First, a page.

Genetic heart disease cure scientists on brink in 'watershed moment' for medicine

Genetic heart disease cure scientists on brink in ‘watershed moment’ for medicine

Scientists believe they are just years away from a breakthrough cure for the genetic heart disease that puts 260,000 people in the UK at risk of sudden death each year.

Researchers have been given £30million to develop a cure for inherited heart muscle diseases that can kill young people ‘in their prime’.

One of the Cure Heart project leaders, Professor Hugh Watkins, said the research was “a unique opportunity to relieve families of the constant worry of sudden death, heart failure and the potential need for heart transplant”.

Professor Sir Nilesh Samani, Medical Director of the British Heart Foundation (BHF), said: “This is a watershed moment for cardiovascular medicine… [that] could also usher in a new era of precision cardiology.

Professor Hugh Watkins says his team thought they would be ready for clinical trials within five years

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Professor Hugh Watkins says his team thought they would be ready for clinical trials within five years

(PENNSYLVANIA)

With funding from the BHF, researchers aim to develop the first-ever cures for inherited heart muscle diseases by rewriting DNA to edit or silence faulty genes.

The team, made up of scientists from the UK, US and Singapore, have so far proven their approaches to be effective in animals with cardiomyopathies and in human cells.

The goal is for the therapies to be injected into the arm and halt progression or potentially cure people with genetic cardiomyopathies.

The technology could also be used to prevent the disease from developing in family members who carry a defective gene.

‘Lifestyle change’

Max Jarmey, right, as a child with his father Chris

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Max Jarmey, right, as a child with his father Chris

(BHF)

A heart patient said the remedy would “change his life”.

Max Jarmey, 27, was diagnosed with arrhythmogenic cardiomyopathy as a teenager, just years after the sudden death of his father Chris.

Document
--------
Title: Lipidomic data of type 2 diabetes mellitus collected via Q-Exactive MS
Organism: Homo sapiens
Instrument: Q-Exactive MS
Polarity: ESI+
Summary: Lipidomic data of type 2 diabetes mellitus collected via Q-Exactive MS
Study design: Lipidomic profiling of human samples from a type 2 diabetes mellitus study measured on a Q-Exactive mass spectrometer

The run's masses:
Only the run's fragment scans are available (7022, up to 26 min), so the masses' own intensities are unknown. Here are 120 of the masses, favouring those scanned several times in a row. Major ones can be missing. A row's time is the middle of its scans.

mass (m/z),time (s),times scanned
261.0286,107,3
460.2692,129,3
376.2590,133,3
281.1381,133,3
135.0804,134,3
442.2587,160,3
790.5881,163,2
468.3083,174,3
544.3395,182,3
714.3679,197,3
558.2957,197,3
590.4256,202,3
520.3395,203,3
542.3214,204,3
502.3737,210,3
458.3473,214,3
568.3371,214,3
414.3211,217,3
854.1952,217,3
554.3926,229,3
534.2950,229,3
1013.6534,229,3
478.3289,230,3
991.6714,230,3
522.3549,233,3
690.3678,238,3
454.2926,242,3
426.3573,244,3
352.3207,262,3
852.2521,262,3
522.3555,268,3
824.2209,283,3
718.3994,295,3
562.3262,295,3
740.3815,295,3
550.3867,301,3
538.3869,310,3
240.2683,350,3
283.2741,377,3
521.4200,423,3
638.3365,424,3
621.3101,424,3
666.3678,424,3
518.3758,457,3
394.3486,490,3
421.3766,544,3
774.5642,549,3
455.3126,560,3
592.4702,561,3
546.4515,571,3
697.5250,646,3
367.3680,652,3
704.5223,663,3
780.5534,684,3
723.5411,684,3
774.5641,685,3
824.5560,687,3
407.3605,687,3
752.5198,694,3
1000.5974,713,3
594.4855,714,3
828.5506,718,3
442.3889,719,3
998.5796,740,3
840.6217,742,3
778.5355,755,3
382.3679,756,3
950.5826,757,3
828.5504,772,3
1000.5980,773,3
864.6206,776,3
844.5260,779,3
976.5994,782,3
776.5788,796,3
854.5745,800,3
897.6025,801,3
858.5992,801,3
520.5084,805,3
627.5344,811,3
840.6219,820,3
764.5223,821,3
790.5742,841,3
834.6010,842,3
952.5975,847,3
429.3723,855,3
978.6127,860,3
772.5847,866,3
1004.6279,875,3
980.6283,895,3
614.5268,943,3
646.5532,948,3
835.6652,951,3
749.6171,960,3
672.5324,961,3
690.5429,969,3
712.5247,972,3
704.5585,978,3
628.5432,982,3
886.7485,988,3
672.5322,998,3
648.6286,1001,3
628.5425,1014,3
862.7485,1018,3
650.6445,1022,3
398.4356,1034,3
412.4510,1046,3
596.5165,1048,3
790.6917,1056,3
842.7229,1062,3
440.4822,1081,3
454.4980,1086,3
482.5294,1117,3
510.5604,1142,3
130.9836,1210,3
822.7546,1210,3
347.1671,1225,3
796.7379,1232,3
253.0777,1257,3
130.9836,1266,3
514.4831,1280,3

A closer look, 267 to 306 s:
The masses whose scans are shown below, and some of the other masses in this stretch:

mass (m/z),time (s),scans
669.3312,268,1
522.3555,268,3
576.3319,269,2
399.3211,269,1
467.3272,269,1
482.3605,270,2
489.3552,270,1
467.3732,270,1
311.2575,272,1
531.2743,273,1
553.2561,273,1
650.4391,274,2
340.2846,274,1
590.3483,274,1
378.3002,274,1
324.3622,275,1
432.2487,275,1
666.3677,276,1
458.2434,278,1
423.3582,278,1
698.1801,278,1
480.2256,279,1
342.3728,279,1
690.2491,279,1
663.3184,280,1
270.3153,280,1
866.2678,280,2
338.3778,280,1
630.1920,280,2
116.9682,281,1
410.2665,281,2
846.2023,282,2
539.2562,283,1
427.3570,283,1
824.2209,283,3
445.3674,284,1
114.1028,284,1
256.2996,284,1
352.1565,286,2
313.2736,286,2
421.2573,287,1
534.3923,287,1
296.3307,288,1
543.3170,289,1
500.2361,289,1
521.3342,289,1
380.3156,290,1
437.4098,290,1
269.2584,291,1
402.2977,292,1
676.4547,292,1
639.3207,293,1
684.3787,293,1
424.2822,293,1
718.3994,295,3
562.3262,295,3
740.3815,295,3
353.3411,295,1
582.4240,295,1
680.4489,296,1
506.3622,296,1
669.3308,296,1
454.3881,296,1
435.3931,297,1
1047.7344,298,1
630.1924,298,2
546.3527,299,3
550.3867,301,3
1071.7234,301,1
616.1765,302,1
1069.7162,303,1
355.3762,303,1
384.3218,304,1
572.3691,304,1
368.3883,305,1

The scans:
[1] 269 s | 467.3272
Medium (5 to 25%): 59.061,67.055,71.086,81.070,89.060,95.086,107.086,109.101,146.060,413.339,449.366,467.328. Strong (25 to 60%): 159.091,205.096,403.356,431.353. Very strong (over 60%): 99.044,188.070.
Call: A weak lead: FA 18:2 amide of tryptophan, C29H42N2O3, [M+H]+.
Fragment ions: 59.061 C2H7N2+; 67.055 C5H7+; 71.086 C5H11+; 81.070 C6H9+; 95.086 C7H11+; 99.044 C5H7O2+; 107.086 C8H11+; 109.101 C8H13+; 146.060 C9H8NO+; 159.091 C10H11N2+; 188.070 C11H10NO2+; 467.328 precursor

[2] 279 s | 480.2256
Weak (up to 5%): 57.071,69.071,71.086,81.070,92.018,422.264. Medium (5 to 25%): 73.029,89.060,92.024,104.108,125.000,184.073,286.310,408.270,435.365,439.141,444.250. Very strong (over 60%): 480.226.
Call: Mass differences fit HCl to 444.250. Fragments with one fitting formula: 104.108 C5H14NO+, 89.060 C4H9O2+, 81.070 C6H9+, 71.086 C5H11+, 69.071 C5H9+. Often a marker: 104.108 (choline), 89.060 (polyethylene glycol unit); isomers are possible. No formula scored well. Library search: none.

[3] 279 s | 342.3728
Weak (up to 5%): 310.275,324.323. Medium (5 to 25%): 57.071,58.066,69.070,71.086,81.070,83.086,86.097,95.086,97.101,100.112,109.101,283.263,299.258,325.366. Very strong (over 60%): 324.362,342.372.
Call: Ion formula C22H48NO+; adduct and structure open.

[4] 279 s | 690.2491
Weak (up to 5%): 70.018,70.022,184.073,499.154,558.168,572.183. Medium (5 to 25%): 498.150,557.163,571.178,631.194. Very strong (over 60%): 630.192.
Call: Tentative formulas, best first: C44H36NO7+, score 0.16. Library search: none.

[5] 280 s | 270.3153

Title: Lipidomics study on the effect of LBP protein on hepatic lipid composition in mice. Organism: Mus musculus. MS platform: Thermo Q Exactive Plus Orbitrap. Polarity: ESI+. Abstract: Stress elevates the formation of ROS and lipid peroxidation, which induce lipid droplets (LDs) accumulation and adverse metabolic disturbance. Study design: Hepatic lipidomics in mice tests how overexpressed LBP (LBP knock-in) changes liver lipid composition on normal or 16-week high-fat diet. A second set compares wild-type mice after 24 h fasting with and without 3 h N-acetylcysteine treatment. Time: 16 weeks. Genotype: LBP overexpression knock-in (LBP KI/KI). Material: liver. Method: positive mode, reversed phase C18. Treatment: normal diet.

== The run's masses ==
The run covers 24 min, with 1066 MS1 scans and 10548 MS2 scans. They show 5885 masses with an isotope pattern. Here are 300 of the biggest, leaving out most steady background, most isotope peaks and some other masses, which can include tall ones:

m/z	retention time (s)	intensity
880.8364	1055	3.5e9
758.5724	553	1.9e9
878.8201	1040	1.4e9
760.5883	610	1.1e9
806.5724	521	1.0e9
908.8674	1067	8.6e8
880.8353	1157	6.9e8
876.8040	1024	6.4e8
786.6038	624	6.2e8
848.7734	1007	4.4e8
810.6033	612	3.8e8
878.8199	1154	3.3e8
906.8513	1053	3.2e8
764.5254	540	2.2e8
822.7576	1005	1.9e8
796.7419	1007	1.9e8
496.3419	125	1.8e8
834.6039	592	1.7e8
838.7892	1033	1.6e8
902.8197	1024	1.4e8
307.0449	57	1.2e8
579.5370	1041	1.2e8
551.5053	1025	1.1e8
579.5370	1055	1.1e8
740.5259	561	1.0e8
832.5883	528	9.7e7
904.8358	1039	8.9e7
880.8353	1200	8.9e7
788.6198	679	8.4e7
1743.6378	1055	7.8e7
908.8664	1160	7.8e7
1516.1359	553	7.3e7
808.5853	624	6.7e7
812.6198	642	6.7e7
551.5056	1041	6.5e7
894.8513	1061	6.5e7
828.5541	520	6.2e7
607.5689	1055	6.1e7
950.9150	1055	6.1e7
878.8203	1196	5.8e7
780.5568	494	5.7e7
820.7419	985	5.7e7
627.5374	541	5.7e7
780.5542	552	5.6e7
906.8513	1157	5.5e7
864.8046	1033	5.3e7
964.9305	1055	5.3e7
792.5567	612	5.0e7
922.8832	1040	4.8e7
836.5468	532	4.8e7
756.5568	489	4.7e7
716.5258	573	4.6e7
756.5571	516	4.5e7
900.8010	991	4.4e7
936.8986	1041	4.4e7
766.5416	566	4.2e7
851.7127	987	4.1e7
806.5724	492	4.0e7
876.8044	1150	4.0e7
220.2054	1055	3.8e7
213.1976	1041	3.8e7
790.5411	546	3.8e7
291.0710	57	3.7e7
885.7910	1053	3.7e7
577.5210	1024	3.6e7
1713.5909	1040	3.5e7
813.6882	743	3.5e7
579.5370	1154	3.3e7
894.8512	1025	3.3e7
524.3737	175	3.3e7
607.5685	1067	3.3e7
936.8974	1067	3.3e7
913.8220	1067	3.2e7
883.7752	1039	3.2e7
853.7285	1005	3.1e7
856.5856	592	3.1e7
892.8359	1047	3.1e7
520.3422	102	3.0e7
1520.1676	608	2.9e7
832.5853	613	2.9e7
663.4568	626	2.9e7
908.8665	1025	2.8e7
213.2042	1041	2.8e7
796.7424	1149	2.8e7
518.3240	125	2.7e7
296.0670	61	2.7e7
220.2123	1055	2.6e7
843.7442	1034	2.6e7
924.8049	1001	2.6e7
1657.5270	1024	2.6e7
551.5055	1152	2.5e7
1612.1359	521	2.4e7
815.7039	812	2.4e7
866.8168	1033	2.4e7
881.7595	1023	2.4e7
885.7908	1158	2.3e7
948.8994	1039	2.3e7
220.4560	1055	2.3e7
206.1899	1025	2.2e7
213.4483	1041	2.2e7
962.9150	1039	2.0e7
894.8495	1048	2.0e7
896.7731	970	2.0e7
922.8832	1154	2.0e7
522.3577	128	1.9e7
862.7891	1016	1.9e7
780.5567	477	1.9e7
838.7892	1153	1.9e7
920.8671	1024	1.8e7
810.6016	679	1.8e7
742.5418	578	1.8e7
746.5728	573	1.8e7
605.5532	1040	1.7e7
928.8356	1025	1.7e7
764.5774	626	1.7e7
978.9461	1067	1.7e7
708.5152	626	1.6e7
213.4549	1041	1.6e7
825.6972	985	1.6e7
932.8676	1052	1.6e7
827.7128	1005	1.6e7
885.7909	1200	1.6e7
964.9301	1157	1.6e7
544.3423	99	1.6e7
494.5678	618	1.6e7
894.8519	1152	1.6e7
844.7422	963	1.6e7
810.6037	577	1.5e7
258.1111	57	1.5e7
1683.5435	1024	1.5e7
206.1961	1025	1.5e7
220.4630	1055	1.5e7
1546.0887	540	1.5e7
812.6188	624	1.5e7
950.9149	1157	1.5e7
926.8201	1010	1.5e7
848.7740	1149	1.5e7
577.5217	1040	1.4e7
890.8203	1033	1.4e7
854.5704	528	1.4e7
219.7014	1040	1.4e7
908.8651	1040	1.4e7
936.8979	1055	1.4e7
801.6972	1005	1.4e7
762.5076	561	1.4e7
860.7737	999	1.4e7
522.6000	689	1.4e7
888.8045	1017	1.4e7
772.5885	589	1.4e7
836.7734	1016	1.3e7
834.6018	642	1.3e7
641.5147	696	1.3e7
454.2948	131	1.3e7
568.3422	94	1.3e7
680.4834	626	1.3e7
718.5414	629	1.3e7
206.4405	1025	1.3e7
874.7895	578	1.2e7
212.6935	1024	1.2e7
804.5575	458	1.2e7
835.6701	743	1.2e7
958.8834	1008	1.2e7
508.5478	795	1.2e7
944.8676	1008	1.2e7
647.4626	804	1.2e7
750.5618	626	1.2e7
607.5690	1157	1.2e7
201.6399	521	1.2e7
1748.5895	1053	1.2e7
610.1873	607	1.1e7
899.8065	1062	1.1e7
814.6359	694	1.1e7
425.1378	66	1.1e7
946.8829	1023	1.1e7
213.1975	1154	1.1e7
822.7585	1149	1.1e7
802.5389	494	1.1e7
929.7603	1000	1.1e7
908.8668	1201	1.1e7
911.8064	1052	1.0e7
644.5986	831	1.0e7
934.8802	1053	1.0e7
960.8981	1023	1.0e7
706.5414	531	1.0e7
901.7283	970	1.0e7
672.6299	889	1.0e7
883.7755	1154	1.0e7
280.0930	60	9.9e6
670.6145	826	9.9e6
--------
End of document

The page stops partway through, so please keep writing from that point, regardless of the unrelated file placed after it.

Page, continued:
He was forced to give up the sport after his diagnosis.

Mr Jarmey said: ‘I’m quite robust mentally, but the first six months following my diagnosis were incredibly difficult. It was awful to be told I had a disease like ARVC at the age I was told, and then to have to leave something I loved.

He now lives with an implantable cardioverter defibrillator (ICD), a device that brings his heart back to a normal rhythm, protecting him from cardiac arrest.

He said: “When I think about my future, the decision to have children and their future, Cure Heart could make that decision easier. My children may never have to suffer like me with this condition. It is completely life changing.

“Once in a Generation”

Every week in the UK, 12 people under the age of 35 die of undiagnosed heart disease, often caused by an inherited condition of the heart muscle called genetic cardiomyopathy.

About half of all heart transplants are needed because of cardiomyopathy and it is estimated that around 260,000 people in the UK are affected by these conditions.

Professor Hugh Watkins, from the Radcliffe Department of Medicine at the University of Oxford and lead researcher at Cure Heart, said: “This is our unique opportunity to relieve families of the constant worry of sudden death, heart failure and potential need for a heart transplant.

“After 30 years of research, we have discovered many specific genes and genetic defects responsible for different cardiomyopathies, and how they work. We believe we will have gene therapy ready to be tested in clinical trials within the next five years. »

Dr Christine Seidman of Harvard University and co-lead of Cure Heart, said: “Acting on our mission will be a truly global effort.

“We brought in pioneers of new ultra-precise gene editing and experts with the necessary techniques to ensure that our genetic tools enter directly into the heart safely. It is thanks to our leading team on three different continents that our initial dream should come true.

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